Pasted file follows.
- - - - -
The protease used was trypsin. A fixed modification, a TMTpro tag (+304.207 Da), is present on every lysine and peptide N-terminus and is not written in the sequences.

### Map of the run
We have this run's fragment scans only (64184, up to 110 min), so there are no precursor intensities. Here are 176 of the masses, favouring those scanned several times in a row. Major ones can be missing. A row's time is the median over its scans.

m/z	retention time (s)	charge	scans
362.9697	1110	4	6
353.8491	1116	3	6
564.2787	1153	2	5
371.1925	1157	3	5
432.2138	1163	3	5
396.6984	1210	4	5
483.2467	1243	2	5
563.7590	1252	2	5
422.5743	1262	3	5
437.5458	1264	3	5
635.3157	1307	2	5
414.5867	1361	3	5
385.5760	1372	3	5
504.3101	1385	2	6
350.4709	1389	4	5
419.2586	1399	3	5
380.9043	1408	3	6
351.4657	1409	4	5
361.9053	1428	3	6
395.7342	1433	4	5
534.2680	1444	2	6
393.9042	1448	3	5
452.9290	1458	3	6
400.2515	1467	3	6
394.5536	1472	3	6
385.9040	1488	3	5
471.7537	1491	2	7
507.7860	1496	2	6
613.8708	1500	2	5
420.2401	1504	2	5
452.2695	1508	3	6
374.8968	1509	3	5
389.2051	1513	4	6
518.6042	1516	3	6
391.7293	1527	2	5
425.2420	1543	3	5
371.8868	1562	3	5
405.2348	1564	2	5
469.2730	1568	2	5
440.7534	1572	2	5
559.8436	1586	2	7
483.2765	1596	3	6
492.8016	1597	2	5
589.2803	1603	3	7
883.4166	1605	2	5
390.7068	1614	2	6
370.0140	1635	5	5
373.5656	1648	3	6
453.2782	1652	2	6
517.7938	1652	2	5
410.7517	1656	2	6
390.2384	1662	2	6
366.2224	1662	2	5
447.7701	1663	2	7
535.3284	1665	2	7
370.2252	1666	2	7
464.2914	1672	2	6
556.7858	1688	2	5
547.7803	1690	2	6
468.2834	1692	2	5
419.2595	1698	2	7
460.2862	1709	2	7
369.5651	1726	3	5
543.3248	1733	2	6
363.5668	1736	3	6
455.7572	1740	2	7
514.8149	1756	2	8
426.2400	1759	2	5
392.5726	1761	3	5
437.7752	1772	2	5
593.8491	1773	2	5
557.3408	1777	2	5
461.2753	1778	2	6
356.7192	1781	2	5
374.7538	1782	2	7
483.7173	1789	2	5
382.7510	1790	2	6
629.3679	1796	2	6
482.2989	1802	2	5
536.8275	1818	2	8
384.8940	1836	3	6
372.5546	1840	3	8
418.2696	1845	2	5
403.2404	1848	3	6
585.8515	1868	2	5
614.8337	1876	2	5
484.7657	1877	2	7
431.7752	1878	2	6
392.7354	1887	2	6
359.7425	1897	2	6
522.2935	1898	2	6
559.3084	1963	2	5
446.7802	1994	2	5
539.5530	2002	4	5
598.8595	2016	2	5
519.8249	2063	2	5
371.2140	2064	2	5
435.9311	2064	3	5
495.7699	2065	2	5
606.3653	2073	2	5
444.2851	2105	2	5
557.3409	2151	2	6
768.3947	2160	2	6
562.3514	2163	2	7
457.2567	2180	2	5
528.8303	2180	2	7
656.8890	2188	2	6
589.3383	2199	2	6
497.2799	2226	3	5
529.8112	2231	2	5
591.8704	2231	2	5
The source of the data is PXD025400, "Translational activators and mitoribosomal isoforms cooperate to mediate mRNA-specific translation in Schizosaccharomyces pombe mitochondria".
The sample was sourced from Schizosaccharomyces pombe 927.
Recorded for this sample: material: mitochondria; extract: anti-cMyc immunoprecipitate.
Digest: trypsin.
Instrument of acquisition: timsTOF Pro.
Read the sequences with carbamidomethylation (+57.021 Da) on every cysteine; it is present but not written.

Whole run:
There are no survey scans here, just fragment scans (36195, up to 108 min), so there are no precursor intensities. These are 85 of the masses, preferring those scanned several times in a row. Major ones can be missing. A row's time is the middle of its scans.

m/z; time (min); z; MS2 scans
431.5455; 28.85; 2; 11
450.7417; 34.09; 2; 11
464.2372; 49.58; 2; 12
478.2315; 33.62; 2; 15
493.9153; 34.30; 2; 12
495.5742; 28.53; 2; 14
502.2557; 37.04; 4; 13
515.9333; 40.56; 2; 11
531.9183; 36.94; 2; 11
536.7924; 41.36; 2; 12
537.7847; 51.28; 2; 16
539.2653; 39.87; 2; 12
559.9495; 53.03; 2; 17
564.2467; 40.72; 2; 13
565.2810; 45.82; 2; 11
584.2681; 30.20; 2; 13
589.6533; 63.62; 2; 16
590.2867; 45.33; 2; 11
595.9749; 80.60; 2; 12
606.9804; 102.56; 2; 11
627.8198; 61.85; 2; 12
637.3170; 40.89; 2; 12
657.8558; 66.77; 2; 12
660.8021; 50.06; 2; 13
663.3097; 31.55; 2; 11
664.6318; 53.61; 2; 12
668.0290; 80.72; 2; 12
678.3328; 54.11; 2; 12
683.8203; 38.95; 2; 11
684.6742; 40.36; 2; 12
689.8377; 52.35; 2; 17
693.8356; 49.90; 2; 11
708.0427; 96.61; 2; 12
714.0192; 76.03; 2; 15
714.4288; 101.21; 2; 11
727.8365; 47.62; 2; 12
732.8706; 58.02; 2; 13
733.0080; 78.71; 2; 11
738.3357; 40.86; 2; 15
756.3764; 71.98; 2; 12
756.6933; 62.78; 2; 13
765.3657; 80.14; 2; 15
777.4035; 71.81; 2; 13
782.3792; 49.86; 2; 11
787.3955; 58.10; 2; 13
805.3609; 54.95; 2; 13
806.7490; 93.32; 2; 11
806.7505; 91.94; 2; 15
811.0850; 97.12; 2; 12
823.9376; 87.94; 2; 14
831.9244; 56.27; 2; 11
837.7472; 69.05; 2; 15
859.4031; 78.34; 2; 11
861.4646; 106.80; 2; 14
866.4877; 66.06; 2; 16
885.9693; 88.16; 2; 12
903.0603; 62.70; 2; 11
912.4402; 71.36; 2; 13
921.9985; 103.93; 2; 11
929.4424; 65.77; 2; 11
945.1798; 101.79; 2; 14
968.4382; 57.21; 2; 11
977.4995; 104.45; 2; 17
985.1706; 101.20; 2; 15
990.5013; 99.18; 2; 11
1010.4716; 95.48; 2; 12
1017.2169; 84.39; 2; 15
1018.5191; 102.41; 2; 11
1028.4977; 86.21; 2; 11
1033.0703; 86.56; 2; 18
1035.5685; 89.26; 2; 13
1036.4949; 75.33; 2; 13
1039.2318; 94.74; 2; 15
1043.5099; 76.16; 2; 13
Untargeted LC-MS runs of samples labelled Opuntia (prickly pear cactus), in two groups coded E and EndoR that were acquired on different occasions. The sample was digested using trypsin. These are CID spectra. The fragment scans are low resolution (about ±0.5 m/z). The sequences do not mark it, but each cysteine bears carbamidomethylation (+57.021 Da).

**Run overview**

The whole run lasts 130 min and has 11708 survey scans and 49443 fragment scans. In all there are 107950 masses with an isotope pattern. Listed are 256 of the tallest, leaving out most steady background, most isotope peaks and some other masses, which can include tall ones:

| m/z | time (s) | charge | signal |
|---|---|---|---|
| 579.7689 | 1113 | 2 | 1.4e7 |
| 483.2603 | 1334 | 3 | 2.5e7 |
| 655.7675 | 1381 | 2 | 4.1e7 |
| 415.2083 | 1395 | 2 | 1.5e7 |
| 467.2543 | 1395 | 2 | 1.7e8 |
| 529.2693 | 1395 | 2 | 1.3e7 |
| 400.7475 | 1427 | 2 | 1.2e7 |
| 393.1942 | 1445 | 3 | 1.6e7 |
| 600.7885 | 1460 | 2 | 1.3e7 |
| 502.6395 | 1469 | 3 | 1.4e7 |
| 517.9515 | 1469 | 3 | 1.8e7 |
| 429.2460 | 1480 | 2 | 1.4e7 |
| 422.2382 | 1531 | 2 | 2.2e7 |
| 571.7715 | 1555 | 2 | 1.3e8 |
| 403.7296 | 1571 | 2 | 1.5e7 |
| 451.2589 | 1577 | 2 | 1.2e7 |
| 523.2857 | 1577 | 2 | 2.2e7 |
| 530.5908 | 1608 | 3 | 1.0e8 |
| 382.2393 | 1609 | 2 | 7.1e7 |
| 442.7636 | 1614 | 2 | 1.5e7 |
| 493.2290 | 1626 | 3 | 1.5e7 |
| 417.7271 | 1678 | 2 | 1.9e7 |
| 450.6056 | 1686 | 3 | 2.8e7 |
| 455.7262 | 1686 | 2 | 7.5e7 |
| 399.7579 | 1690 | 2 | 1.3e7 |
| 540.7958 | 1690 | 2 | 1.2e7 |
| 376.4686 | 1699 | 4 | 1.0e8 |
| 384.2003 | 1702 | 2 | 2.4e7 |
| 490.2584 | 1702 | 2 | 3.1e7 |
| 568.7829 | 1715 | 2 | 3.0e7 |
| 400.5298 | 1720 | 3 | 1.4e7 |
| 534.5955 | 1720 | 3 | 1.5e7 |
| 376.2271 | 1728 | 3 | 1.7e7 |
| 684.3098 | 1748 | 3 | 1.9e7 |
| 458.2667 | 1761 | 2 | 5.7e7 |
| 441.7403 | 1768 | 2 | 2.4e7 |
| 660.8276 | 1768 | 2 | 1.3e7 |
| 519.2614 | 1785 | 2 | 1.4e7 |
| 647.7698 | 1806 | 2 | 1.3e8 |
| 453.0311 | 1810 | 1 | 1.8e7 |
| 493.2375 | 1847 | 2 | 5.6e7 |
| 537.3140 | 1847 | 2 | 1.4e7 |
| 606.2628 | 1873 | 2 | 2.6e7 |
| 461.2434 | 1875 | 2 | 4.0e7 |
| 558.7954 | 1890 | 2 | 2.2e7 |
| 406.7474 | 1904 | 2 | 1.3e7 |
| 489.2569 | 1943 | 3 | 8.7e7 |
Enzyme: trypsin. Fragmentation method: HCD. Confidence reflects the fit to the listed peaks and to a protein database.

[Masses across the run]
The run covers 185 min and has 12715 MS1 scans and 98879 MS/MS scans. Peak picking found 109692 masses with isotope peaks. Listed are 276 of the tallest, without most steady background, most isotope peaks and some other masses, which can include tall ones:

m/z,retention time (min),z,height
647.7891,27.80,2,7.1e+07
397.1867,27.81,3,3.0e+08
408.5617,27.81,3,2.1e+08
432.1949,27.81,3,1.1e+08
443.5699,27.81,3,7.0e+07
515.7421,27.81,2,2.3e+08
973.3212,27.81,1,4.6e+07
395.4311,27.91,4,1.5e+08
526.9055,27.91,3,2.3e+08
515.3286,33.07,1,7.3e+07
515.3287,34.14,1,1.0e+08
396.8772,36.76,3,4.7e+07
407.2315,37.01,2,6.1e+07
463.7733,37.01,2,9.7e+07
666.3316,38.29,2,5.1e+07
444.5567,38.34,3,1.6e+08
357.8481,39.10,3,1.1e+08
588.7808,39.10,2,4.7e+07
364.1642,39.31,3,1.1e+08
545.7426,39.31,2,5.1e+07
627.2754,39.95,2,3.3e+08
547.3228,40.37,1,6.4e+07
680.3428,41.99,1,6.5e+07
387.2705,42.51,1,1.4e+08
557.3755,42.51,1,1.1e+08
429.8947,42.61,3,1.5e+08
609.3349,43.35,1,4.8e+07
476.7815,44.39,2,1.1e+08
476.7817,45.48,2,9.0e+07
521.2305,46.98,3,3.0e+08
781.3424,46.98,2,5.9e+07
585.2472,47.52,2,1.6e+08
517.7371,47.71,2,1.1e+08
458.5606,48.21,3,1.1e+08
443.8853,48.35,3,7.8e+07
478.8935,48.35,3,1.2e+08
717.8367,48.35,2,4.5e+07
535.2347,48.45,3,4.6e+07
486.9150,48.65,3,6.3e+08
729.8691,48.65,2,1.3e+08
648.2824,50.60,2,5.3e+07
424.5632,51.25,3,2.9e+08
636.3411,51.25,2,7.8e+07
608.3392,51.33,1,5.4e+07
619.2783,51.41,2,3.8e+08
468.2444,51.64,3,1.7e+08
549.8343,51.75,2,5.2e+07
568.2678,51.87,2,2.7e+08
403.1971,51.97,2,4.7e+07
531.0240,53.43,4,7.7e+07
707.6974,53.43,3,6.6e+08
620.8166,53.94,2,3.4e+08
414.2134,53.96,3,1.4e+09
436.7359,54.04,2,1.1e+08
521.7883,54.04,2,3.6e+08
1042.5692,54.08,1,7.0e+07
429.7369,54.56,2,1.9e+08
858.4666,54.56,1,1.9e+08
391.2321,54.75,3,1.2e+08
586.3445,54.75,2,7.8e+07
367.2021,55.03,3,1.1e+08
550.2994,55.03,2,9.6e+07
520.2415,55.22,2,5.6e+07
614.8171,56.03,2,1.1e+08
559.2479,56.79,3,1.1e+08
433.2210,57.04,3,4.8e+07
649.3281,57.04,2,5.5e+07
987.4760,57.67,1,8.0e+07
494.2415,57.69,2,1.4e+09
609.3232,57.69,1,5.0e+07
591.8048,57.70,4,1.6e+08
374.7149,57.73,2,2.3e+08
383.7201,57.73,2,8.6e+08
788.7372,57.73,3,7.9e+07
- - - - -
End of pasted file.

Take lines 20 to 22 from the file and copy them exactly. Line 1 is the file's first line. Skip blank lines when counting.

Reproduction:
419.2586	1399	3	5
380.9043	1408	3	6
351.4657	1409	4	5